The Diana who was in search of herself was, according to this relatively beefy addition to the writings on the late princess, engaged in a futile exercise. Born after her parents tried three unsuccessful times to produce a male heir--two older sisters and a brother who died within hours of birth preceded Diana Spencer's arrival--she felt unwanted from the start. Her mother's abandonment of the family six years later compounded Diana's feelings of self-worthlessness. At a tender age, the girl who would grow up to be the beloved Princess of Wales had already irrevocably lost her sense of self. The book, which relies heavily on the accounts of anonymous intimates of the late princess, describes her as a deeply conflicted character. A friend is quoted as saying, "Her dark side was that of a wounded trapped animal ... and her bright side was that of a luminous being." The strikingly tall, blond princess who cradled young cancer victims and graciously accepted flowers from admirers, who frolicked on camera with her young sons and flashed her sparkling smile as she exited limousines, was often sulky, depressed, and vengeful in private. "Why?" one might wonder--if volumes hadn't already been written about the awful truth of her life.
Author Sally Bedell Smith revisits the well-trod ground of Charles's continuing love affair with Camilla Parker Bowles, Diana's intimidation by her royal in-laws, and her push-me, pull-me relationship with the voracious paparazzi. In addition, she details Diana's numerous love affairs and her acts of self-mutilation and bizarre behavior, such as the incident in which she tap-danced alone in her room until she wore down the wood parquet. Prince Charles comes off as a sympathetic if somewhat wimpy character, while, as the book progresses, Diana grows into a woman navigating the fine line between neurosis and full-blown psychosis. At the time of her marriage, the princess is quoted as saying she was "so in love with my husband that I couldn't take my eyes off him. I just absolutely thought I was the luckiest girl in the world." Years later, she would recall this same day thus: "The day I walked down the aisle at St. Paul's Cathedral, I felt that my personality was taken away from me, and I was taken over by the royal machine." Her bulimia (even while pregnant with Prince William), paranoia, lying, and flightiness are all confirmed in Smith's tome but they are commingled with testimonials to the late princess's generosity, intuition, genuine warmth, and ability to put anyone at ease. Diana was fine--to wit sane--as long as she was in a safe environment. The bosom of the royal family was not one of those havens. But she wasn't a passive victim--her famous comment about her marriage being overcrowded, involving three people, presumably herself, the prince, and Parker Bowles--wasn't quite true, as she was also having an affair at the time, bringing the number up to four.
All of these excruciating details--including Smith's analysis of how long the Dodi and Diana match would have lasted, had they not been killed that night in Paris--seem to be carefully researched and attributed when the source allows it, and build to the grand crescendo of the book, in which Smith proffers her diagnosis of the princess's mental health. The punchline here is that the tabloid assertions that hounded Diana throughout her lifetime, asserting that she was "loony," "potty," a "basket case," or "barking mad," may have held more than a kernel of truth. But if the princess was as expert a manipulator as the book suggests, no one, it seems, could ever hope to know the whole truth. --Jordana Moskowitz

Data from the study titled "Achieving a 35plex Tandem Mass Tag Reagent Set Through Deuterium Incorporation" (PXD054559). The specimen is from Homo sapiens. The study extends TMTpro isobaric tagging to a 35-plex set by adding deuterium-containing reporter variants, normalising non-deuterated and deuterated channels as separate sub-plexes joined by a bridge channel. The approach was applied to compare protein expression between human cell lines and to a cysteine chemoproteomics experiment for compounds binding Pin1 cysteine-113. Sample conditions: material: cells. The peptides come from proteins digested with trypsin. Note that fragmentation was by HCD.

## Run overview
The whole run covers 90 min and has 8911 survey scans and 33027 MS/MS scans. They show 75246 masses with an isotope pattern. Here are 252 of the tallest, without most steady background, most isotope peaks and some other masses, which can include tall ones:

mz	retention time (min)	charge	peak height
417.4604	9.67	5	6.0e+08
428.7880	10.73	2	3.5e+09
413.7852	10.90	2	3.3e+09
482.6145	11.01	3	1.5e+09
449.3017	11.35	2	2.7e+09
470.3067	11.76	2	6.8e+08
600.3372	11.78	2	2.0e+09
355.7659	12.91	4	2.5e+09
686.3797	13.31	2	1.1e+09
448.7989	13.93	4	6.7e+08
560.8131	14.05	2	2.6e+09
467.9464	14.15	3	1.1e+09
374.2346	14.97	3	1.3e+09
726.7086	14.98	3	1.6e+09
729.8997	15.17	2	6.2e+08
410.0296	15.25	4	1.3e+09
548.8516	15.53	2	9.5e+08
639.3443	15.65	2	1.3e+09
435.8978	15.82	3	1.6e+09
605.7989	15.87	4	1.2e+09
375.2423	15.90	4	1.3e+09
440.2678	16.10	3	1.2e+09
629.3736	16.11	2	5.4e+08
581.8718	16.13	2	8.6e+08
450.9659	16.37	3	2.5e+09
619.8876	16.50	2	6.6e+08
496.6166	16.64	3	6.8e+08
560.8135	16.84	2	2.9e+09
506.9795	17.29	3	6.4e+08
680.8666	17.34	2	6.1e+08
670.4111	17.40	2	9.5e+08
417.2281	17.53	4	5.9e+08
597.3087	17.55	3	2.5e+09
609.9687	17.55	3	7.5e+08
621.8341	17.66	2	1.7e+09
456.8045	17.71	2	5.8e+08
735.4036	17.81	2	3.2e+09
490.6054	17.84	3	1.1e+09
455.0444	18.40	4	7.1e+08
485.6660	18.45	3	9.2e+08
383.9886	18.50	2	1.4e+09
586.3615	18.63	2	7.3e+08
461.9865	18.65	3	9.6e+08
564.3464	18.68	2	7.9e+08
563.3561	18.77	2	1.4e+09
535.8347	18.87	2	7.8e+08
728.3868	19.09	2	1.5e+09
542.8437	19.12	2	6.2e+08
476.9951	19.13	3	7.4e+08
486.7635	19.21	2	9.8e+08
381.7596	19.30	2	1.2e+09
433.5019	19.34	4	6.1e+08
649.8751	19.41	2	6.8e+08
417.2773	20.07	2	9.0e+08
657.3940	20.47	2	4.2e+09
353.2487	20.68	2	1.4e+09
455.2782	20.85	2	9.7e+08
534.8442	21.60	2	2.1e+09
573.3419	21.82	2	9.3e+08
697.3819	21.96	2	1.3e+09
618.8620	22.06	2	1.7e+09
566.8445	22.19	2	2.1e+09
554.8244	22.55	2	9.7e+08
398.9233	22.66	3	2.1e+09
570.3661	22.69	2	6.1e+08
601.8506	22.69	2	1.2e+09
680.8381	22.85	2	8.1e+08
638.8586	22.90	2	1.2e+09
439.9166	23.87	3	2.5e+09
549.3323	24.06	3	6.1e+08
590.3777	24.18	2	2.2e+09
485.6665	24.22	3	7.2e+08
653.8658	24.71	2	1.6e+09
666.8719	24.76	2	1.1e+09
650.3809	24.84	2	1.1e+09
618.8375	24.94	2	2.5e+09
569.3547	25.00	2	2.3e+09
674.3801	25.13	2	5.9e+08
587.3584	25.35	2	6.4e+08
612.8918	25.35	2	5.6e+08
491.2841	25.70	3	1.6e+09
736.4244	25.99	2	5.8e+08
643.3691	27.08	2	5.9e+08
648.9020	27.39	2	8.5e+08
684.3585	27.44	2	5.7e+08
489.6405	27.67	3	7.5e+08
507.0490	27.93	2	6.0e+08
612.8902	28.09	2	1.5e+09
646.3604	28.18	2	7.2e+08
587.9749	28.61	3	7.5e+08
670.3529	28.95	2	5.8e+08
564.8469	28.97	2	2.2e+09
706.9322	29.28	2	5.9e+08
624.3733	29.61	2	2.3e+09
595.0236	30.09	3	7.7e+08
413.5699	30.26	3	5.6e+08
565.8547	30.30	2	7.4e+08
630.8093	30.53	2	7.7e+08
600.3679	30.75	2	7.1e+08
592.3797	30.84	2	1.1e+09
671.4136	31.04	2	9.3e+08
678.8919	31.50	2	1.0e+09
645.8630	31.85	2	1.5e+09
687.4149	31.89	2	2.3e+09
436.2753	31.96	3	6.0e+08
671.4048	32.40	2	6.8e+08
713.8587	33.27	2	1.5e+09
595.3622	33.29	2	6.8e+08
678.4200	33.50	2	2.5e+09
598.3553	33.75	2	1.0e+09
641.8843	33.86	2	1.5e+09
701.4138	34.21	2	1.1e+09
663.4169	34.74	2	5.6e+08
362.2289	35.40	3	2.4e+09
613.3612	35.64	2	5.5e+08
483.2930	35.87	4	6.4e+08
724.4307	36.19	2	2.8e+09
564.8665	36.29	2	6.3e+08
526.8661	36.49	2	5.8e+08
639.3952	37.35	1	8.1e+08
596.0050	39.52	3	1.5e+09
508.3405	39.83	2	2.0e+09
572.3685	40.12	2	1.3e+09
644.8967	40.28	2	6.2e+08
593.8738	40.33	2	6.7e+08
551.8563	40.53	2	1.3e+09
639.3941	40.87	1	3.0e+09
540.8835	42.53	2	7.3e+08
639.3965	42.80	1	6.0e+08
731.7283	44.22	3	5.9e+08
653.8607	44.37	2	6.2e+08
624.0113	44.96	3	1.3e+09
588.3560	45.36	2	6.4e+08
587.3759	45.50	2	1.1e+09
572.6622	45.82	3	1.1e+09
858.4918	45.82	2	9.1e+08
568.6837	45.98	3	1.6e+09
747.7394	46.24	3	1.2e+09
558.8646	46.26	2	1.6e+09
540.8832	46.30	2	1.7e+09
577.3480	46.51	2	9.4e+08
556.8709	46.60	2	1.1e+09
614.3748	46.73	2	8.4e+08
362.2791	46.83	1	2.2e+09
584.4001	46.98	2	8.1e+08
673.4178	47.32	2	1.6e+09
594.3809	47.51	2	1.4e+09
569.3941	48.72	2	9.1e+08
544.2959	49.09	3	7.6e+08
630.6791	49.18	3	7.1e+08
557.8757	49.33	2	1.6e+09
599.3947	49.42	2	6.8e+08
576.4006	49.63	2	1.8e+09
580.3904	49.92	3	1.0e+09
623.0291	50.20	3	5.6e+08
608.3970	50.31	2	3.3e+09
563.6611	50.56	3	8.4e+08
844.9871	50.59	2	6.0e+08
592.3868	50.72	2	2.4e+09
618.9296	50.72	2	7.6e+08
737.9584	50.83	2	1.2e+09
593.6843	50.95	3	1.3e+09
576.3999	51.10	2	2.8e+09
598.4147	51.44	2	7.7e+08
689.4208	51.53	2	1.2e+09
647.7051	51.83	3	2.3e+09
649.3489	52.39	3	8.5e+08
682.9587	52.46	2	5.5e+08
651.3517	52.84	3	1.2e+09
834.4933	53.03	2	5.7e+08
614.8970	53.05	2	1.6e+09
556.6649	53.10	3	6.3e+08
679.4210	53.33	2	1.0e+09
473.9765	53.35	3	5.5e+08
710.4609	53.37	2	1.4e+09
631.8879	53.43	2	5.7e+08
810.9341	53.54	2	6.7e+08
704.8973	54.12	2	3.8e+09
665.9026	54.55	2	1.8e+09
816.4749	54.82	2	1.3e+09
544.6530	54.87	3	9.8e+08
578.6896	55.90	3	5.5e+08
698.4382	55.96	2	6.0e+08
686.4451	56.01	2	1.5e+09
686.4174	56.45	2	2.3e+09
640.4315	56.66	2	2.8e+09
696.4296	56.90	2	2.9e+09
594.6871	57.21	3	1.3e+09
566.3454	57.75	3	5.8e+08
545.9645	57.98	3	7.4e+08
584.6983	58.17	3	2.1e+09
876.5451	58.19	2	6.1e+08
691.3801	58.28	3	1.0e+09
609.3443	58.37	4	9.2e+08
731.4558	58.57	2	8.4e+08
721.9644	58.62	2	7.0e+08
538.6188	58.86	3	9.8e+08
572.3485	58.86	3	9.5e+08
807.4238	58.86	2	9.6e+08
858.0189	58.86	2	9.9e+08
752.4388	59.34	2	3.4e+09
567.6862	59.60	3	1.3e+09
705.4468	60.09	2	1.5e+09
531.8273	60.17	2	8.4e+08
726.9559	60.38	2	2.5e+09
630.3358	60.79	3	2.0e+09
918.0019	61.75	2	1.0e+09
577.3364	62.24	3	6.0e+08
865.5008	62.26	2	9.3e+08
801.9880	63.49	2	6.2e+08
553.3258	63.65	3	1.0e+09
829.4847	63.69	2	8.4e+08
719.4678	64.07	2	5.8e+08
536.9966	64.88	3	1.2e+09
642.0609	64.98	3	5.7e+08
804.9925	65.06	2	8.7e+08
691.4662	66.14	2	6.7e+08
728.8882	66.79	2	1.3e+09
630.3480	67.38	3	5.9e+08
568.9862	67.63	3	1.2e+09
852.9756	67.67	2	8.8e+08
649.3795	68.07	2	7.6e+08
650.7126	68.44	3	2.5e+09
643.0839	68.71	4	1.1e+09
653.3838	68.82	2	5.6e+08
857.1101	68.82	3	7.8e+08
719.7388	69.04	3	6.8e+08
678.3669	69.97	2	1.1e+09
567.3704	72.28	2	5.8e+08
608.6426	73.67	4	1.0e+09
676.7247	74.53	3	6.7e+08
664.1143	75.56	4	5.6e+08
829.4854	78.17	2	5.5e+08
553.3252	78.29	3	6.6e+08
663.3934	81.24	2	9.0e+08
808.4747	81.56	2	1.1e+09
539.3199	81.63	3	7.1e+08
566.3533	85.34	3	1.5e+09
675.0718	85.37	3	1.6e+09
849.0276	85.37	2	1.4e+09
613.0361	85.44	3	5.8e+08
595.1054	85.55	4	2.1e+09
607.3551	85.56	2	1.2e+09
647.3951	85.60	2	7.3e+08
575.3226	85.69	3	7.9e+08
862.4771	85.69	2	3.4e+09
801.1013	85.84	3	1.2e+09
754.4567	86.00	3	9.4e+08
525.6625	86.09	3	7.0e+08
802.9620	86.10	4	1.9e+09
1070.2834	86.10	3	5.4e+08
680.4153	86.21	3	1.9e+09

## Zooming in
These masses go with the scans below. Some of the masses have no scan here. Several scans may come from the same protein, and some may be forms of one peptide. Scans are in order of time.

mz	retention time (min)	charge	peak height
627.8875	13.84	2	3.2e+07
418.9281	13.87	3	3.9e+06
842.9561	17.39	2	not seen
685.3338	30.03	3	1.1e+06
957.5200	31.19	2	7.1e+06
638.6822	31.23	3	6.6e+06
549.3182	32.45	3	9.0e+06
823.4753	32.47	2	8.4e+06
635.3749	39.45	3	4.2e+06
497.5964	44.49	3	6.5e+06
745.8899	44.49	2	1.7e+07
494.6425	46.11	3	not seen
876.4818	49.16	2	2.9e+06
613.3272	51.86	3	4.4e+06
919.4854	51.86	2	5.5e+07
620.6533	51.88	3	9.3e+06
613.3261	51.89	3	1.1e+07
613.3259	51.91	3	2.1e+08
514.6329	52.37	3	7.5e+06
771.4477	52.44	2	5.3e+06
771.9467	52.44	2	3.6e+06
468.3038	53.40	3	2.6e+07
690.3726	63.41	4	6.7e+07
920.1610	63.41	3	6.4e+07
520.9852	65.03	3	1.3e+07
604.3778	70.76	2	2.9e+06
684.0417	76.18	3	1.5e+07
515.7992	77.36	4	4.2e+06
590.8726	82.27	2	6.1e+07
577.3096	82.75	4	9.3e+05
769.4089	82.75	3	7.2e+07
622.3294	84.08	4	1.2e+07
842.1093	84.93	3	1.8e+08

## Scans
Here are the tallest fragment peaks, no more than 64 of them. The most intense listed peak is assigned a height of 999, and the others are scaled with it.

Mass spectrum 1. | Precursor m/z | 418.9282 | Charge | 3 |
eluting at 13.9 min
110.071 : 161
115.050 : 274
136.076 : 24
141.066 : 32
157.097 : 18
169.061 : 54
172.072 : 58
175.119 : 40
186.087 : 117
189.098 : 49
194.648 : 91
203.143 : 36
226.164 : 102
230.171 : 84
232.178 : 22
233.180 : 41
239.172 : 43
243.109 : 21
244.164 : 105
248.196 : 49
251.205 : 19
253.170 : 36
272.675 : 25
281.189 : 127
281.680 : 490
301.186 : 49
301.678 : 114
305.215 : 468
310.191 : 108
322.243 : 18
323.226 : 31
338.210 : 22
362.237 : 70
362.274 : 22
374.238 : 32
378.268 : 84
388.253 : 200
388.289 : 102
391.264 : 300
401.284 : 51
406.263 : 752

From Publishers Weekly
Devotees who remember Princess Diana as a beautiful, warm-hearted mother dedicated to good works, whom an adulterous husband and the British Royal family unfairly victimized, will find little comfort in this treatment of her life. Smith relentlessly but convincingly portrays Diana as a woman with severe psychological problems (characterized here as a "borderline personality") who never overcame a serious eating disorder and was unable to sustain relationships. Based on research and interviews with Diana's friends, Smith (Reflected Glory: The Life of Pamela Harriman) carefully presents Diana's childhood as darkened by divorce and neglect, leaving Diana with deep feelings of unworthiness; by the time of her marriage she was, Smith contends, not only a bulimic but also a pathological liar. According to Smith, Prince Charles had completely severed relations with Camilla Parker-Bowles out of determination to make his marriage work, and did not revive his affair with her until the relationship with his wife fell apart. Diana, certain that Charles was still seeing Camilla from the date of their wedding, retaliated with a series of tawdry romances, and also engaged in self-mutilation, binge eating and other erratic behaviors that alienated Charles. Though Smith acknowledges that the princess dearly loved her sons, she also describes occasions when Diana placed emotional demands on them that they were too young to handle. This is a sharply etched and engrossing study of an insecure and emotionally damaged woman coming apart at the seams. Photos not seen by PW. 11-city tour; 20-city TV and radio satellite tour. First serial to People magazine. (Sept.)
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